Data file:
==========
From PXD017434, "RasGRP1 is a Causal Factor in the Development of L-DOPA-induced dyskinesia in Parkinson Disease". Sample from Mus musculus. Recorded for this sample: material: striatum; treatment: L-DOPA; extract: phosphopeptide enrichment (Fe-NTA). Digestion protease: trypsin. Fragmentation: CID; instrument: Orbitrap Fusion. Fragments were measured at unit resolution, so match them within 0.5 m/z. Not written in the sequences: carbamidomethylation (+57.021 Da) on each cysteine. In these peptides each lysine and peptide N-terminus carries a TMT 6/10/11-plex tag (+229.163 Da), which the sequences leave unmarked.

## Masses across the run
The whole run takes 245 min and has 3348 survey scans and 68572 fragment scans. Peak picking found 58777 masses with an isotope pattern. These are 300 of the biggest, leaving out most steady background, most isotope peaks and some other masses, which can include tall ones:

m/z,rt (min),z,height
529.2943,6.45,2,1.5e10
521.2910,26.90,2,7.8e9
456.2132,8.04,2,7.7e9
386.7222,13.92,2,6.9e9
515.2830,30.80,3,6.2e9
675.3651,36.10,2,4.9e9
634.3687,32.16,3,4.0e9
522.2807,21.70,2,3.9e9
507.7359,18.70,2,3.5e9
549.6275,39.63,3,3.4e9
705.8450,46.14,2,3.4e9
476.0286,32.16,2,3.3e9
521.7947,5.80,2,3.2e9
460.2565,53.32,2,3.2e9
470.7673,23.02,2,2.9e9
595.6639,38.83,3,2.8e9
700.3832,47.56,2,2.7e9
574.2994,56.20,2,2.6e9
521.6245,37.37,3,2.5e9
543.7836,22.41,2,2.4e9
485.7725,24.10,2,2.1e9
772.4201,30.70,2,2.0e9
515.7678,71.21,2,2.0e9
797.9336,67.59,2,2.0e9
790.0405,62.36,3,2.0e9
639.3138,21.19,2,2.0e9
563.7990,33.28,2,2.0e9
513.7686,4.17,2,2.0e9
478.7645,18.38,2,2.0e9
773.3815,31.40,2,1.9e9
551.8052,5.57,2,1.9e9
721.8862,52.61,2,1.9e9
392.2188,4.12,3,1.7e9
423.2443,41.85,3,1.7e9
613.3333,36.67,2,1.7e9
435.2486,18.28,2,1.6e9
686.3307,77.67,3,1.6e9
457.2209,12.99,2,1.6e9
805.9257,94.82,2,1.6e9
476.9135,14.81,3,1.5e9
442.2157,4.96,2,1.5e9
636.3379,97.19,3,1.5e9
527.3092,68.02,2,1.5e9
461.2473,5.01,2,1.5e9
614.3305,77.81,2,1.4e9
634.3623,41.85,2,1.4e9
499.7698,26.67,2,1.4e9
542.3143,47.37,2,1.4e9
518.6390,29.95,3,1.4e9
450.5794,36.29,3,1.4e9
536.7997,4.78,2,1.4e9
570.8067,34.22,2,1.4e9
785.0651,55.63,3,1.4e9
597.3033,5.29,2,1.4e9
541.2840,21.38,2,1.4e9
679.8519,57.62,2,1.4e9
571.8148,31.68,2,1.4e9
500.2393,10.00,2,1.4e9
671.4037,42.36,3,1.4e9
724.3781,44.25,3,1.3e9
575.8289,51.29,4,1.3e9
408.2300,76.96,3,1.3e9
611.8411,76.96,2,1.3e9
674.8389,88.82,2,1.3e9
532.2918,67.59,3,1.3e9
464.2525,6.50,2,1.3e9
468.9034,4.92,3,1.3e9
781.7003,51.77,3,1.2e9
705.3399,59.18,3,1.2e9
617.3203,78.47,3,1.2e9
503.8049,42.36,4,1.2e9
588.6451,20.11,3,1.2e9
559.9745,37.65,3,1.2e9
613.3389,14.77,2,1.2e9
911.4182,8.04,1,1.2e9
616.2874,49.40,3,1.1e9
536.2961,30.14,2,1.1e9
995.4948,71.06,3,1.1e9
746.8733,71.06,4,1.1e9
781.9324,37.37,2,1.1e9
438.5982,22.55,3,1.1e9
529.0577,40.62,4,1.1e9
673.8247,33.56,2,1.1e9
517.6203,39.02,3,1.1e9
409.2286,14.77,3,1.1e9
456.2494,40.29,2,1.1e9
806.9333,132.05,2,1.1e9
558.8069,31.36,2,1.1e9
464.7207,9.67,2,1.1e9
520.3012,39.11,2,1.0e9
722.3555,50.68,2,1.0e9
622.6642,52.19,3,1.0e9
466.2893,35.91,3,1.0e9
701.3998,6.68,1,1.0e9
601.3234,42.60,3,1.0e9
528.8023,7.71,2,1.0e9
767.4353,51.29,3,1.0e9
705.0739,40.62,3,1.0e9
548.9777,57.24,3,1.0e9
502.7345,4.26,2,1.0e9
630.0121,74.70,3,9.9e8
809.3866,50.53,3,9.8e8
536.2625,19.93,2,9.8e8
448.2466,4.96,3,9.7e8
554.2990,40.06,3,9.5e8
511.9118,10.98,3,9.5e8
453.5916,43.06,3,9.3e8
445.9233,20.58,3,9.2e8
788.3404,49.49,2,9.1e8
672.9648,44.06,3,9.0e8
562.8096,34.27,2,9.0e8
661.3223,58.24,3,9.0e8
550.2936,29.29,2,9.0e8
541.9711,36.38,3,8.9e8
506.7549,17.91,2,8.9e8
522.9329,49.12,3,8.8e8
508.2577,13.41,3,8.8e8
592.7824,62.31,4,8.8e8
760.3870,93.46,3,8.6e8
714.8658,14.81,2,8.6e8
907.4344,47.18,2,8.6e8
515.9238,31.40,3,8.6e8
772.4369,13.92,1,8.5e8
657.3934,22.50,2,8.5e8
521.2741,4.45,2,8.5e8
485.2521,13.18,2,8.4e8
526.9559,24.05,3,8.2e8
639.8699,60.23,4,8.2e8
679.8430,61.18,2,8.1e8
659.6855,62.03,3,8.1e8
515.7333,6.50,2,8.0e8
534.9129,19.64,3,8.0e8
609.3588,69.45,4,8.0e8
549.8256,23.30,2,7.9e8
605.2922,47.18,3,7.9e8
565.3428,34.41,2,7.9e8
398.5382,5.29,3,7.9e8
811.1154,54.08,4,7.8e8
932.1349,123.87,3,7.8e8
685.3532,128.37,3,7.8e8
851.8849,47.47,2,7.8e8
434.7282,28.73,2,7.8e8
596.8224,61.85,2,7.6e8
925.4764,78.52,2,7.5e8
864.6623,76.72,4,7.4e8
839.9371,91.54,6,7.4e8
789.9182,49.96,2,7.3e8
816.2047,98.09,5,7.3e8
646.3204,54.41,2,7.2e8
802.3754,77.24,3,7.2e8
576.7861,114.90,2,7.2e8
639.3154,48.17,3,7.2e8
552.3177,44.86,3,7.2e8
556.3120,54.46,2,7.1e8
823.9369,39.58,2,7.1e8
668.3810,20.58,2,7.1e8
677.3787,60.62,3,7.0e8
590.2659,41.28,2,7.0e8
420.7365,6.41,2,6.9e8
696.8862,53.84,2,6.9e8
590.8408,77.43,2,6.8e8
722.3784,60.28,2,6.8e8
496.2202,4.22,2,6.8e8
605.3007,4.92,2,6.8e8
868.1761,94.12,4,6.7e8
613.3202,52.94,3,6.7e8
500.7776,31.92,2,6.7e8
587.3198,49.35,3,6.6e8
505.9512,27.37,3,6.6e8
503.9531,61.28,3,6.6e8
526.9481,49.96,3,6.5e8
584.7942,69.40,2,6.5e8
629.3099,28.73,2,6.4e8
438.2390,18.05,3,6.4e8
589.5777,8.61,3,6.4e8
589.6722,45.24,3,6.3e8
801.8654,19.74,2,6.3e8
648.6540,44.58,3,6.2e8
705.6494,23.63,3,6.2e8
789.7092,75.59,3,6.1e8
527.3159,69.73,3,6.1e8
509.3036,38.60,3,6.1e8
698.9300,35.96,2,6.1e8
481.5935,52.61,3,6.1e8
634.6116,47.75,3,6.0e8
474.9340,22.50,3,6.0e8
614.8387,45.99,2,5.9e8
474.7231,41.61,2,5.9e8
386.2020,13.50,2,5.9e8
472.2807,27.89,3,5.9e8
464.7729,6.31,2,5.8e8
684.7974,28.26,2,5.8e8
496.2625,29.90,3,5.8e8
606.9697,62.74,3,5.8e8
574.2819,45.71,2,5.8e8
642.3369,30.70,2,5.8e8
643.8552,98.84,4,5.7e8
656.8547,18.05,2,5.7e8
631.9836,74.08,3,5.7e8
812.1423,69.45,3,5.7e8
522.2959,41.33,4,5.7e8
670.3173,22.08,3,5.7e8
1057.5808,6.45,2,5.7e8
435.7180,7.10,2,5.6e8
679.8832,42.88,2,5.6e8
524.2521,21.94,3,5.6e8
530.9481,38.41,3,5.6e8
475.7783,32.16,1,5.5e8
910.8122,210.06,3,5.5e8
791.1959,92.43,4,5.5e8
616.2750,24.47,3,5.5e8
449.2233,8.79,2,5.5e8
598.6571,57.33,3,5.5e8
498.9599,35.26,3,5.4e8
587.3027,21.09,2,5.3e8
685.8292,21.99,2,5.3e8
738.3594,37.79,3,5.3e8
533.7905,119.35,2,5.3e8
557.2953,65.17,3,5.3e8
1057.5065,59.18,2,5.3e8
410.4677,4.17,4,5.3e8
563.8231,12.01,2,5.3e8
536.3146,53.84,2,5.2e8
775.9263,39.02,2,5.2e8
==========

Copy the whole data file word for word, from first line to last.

From PXD017434, "RasGRP1 is a Causal Factor in the Development of L-DOPA-induced dyskinesia in Parkinson Disease". Sample from Mus musculus. Recorded for this sample: material: striatum; treatment: L-DOPA; extract: phosphopeptide enrichment (Fe-NTA). Digestion protease: trypsin. Fragmentation: CID; instrument: Orbitrap Fusion. Fragments were measured at unit resolution, so match them within 0.5 m/z. Not written in the sequences: carbamidomethylation (+57.021 Da) on each cysteine. In these peptides each lysine and peptide N-terminus carries a TMT 6/10/11-plex tag (+229.163 Da), which the sequences leave unmarked.

## Masses across the run
The whole run takes 245 min and has 3348 survey scans and 68572 fragment scans. Peak picking found 58777 masses with an isotope pattern. These are 300 of the biggest, leaving out most steady background, most isotope peaks and some other masses, which can include tall ones:

m/z,rt (min),z,height
529.2943,6.45,2,1.5e10
521.2910,26.90,2,7.8e9
456.2132,8.04,2,7.7e9
386.7222,13.92,2,6.9e9
515.2830,30.80,3,6.2e9
675.3651,36.10,2,4.9e9
634.3687,32.16,3,4.0e9
522.2807,21.70,2,3.9e9
507.7359,18.70,2,3.5e9
549.6275,39.63,3,3.4e9
705.8450,46.14,2,3.4e9
476.0286,32.16,2,3.3e9
521.7947,5.80,2,3.2e9
460.2565,53.32,2,3.2e9
470.7673,23.02,2,2.9e9
595.6639,38.83,3,2.8e9
700.3832,47.56,2,2.7e9
574.2994,56.20,2,2.6e9
521.6245,37.37,3,2.5e9
543.7836,22.41,2,2.4e9
485.7725,24.10,2,2.1e9
772.4201,30.70,2,2.0e9
515.7678,71.21,2,2.0e9
797.9336,67.59,2,2.0e9
790.0405,62.36,3,2.0e9
639.3138,21.19,2,2.0e9
563.7990,33.28,2,2.0e9
513.7686,4.17,2,2.0e9
478.7645,18.38,2,2.0e9
773.3815,31.40,2,1.9e9
551.8052,5.57,2,1.9e9
721.8862,52.61,2,1.9e9
392.2188,4.12,3,1.7e9
423.2443,41.85,3,1.7e9
613.3333,36.67,2,1.7e9
435.2486,18.28,2,1.6e9
686.3307,77.67,3,1.6e9
457.2209,12.99,2,1.6e9
805.9257,94.82,2,1.6e9
476.9135,14.81,3,1.5e9
442.2157,4.96,2,1.5e9
636.3379,97.19,3,1.5e9
527.3092,68.02,2,1.5e9
461.2473,5.01,2,1.5e9
614.3305,77.81,2,1.4e9
634.3623,41.85,2,1.4e9
499.7698,26.67,2,1.4e9
542.3143,47.37,2,1.4e9
518.6390,29.95,3,1.4e9
450.5794,36.29,3,1.4e9
536.7997,4.78,2,1.4e9
570.8067,34.22,2,1.4e9
785.0651,55.63,3,1.4e9
597.3033,5.29,2,1.4e9
541.2840,21.38,2,1.4e9
679.8519,57.62,2,1.4e9
571.8148,31.68,2,1.4e9
500.2393,10.00,2,1.4e9
671.4037,42.36,3,1.4e9
724.3781,44.25,3,1.3e9
575.8289,51.29,4,1.3e9
408.2300,76.96,3,1.3e9
611.8411,76.96,2,1.3e9
674.8389,88.82,2,1.3e9
532.2918,67.59,3,1.3e9
464.2525,6.50,2,1.3e9
468.9034,4.92,3,1.3e9
781.7003,51.77,3,1.2e9
705.3399,59.18,3,1.2e9
617.3203,78.47,3,1.2e9
503.8049,42.36,4,1.2e9
588.6451,20.11,3,1.2e9
559.9745,37.65,3,1.2e9
613.3389,14.77,2,1.2e9
911.4182,8.04,1,1.2e9
616.2874,49.40,3,1.1e9
536.2961,30.14,2,1.1e9
995.4948,71.06,3,1.1e9
746.8733,71.06,4,1.1e9
781.9324,37.37,2,1.1e9
438.5982,22.55,3,1.1e9
529.0577,40.62,4,1.1e9
673.8247,33.56,2,1.1e9
517.6203,39.02,3,1.1e9
409.2286,14.77,3,1.1e9
456.2494,40.29,2,1.1e9
806.9333,132.05,2,1.1e9
558.8069,31.36,2,1.1e9
464.7207,9.67,2,1.1e9
520.3012,39.11,2,1.0e9
722.3555,50.68,2,1.0e9
622.6642,52.19,3,1.0e9
466.2893,35.91,3,1.0e9
701.3998,6.68,1,1.0e9
601.3234,42.60,3,1.0e9
528.8023,7.71,2,1.0e9
767.4353,51.29,3,1.0e9
705.0739,40.62,3,1.0e9
548.9777,57.24,3,1.0e9
502.7345,4.26,2,1.0e9
630.0121,74.70,3,9.9e8
809.3866,50.53,3,9.8e8
536.2625,19.93,2,9.8e8
448.2466,4.96,3,9.7e8
554.2990,40.06,3,9.5e8
511.9118,10.98,3,9.5e8
453.5916,43.06,3,9.3e8
445.9233,20.58,3,9.2e8
788.3404,49.49,2,9.1e8
672.9648,44.06,3,9.0e8
562.8096,34.27,2,9.0e8
661.3223,58.24,3,9.0e8
550.2936,29.29,2,9.0e8
541.9711,36.38,3,8.9e8
506.7549,17.91,2,8.9e8
522.9329,49.12,3,8.8e8
508.2577,13.41,3,8.8e8
592.7824,62.31,4,8.8e8
760.3870,93.46,3,8.6e8
714.8658,14.81,2,8.6e8
907.4344,47.18,2,8.6e8
515.9238,31.40,3,8.6e8
772.4369,13.92,1,8.5e8
657.3934,22.50,2,8.5e8
521.2741,4.45,2,8.5e8
485.2521,13.18,2,8.4e8
526.9559,24.05,3,8.2e8
639.8699,60.23,4,8.2e8
679.8430,61.18,2,8.1e8
659.6855,62.03,3,8.1e8
515.7333,6.50,2,8.0e8
534.9129,19.64,3,8.0e8
609.3588,69.45,4,8.0e8
549.8256,23.30,2,7.9e8
605.2922,47.18,3,7.9e8
565.3428,34.41,2,7.9e8
398.5382,5.29,3,7.9e8
811.1154,54.08,4,7.8e8
932.1349,123.87,3,7.8e8
685.3532,128.37,3,7.8e8
851.8849,47.47,2,7.8e8
434.7282,28.73,2,7.8e8
596.8224,61.85,2,7.6e8
925.4764,78.52,2,7.5e8
864.6623,76.72,4,7.4e8
839.9371,91.54,6,7.4e8
789.9182,49.96,2,7.3e8
816.2047,98.09,5,7.3e8
646.3204,54.41,2,7.2e8
802.3754,77.24,3,7.2e8
576.7861,114.90,2,7.2e8
639.3154,48.17,3,7.2e8
552.3177,44.86,3,7.2e8
556.3120,54.46,2,7.1e8
823.9369,39.58,2,7.1e8
668.3810,20.58,2,7.1e8
677.3787,60.62,3,7.0e8
590.2659,41.28,2,7.0e8
420.7365,6.41,2,6.9e8
696.8862,53.84,2,6.9e8
590.8408,77.43,2,6.8e8
722.3784,60.28,2,6.8e8
496.2202,4.22,2,6.8e8
605.3007,4.92,2,6.8e8
868.1761,94.12,4,6.7e8
613.3202,52.94,3,6.7e8
500.7776,31.92,2,6.7e8
587.3198,49.35,3,6.6e8
505.9512,27.37,3,6.6e8
503.9531,61.28,3,6.6e8
526.9481,49.96,3,6.5e8
584.7942,69.40,2,6.5e8
629.3099,28.73,2,6.4e8
438.2390,18.05,3,6.4e8
589.5777,8.61,3,6.4e8
589.6722,45.24,3,6.3e8
801.8654,19.74,2,6.3e8
648.6540,44.58,3,6.2e8
705.6494,23.63,3,6.2e8
789.7092,75.59,3,6.1e8
527.3159,69.73,3,6.1e8
509.3036,38.60,3,6.1e8
698.9300,35.96,2,6.1e8
481.5935,52.61,3,6.1e8
634.6116,47.75,3,6.0e8
474.9340,22.50,3,6.0e8
614.8387,45.99,2,5.9e8
474.7231,41.61,2,5.9e8
386.2020,13.50,2,5.9e8
472.2807,27.89,3,5.9e8
464.7729,6.31,2,5.8e8
684.7974,28.26,2,5.8e8
496.2625,29.90,3,5.8e8
606.9697,62.74,3,5.8e8
574.2819,45.71,2,5.8e8
642.3369,30.70,2,5.8e8
643.8552,98.84,4,5.7e8
656.8547,18.05,2,5.7e8
631.9836,74.08,3,5.7e8
812.1423,69.45,3,5.7e8
522.2959,41.33,4,5.7e8
670.3173,22.08,3,5.7e8
1057.5808,6.45,2,5.7e8
435.7180,7.10,2,5.6e8
679.8832,42.88,2,5.6e8
524.2521,21.94,3,5.6e8
530.9481,38.41,3,5.6e8
475.7783,32.16,1,5.5e8
910.8122,210.06,3,5.5e8
791.1959,92.43,4,5.5e8
616.2750,24.47,3,5.5e8
449.2233,8.79,2,5.5e8
598.6571,57.33,3,5.5e8
498.9599,35.26,3,5.4e8
587.3027,21.09,2,5.3e8
685.8292,21.99,2,5.3e8
738.3594,37.79,3,5.3e8
533.7905,119.35,2,5.3e8
557.2953,65.17,3,5.3e8
1057.5065,59.18,2,5.3e8
410.4677,4.17,4,5.3e8
563.8231,12.01,2,5.3e8
536.3146,53.84,2,5.2e8
775.9263,39.02,2,5.2e8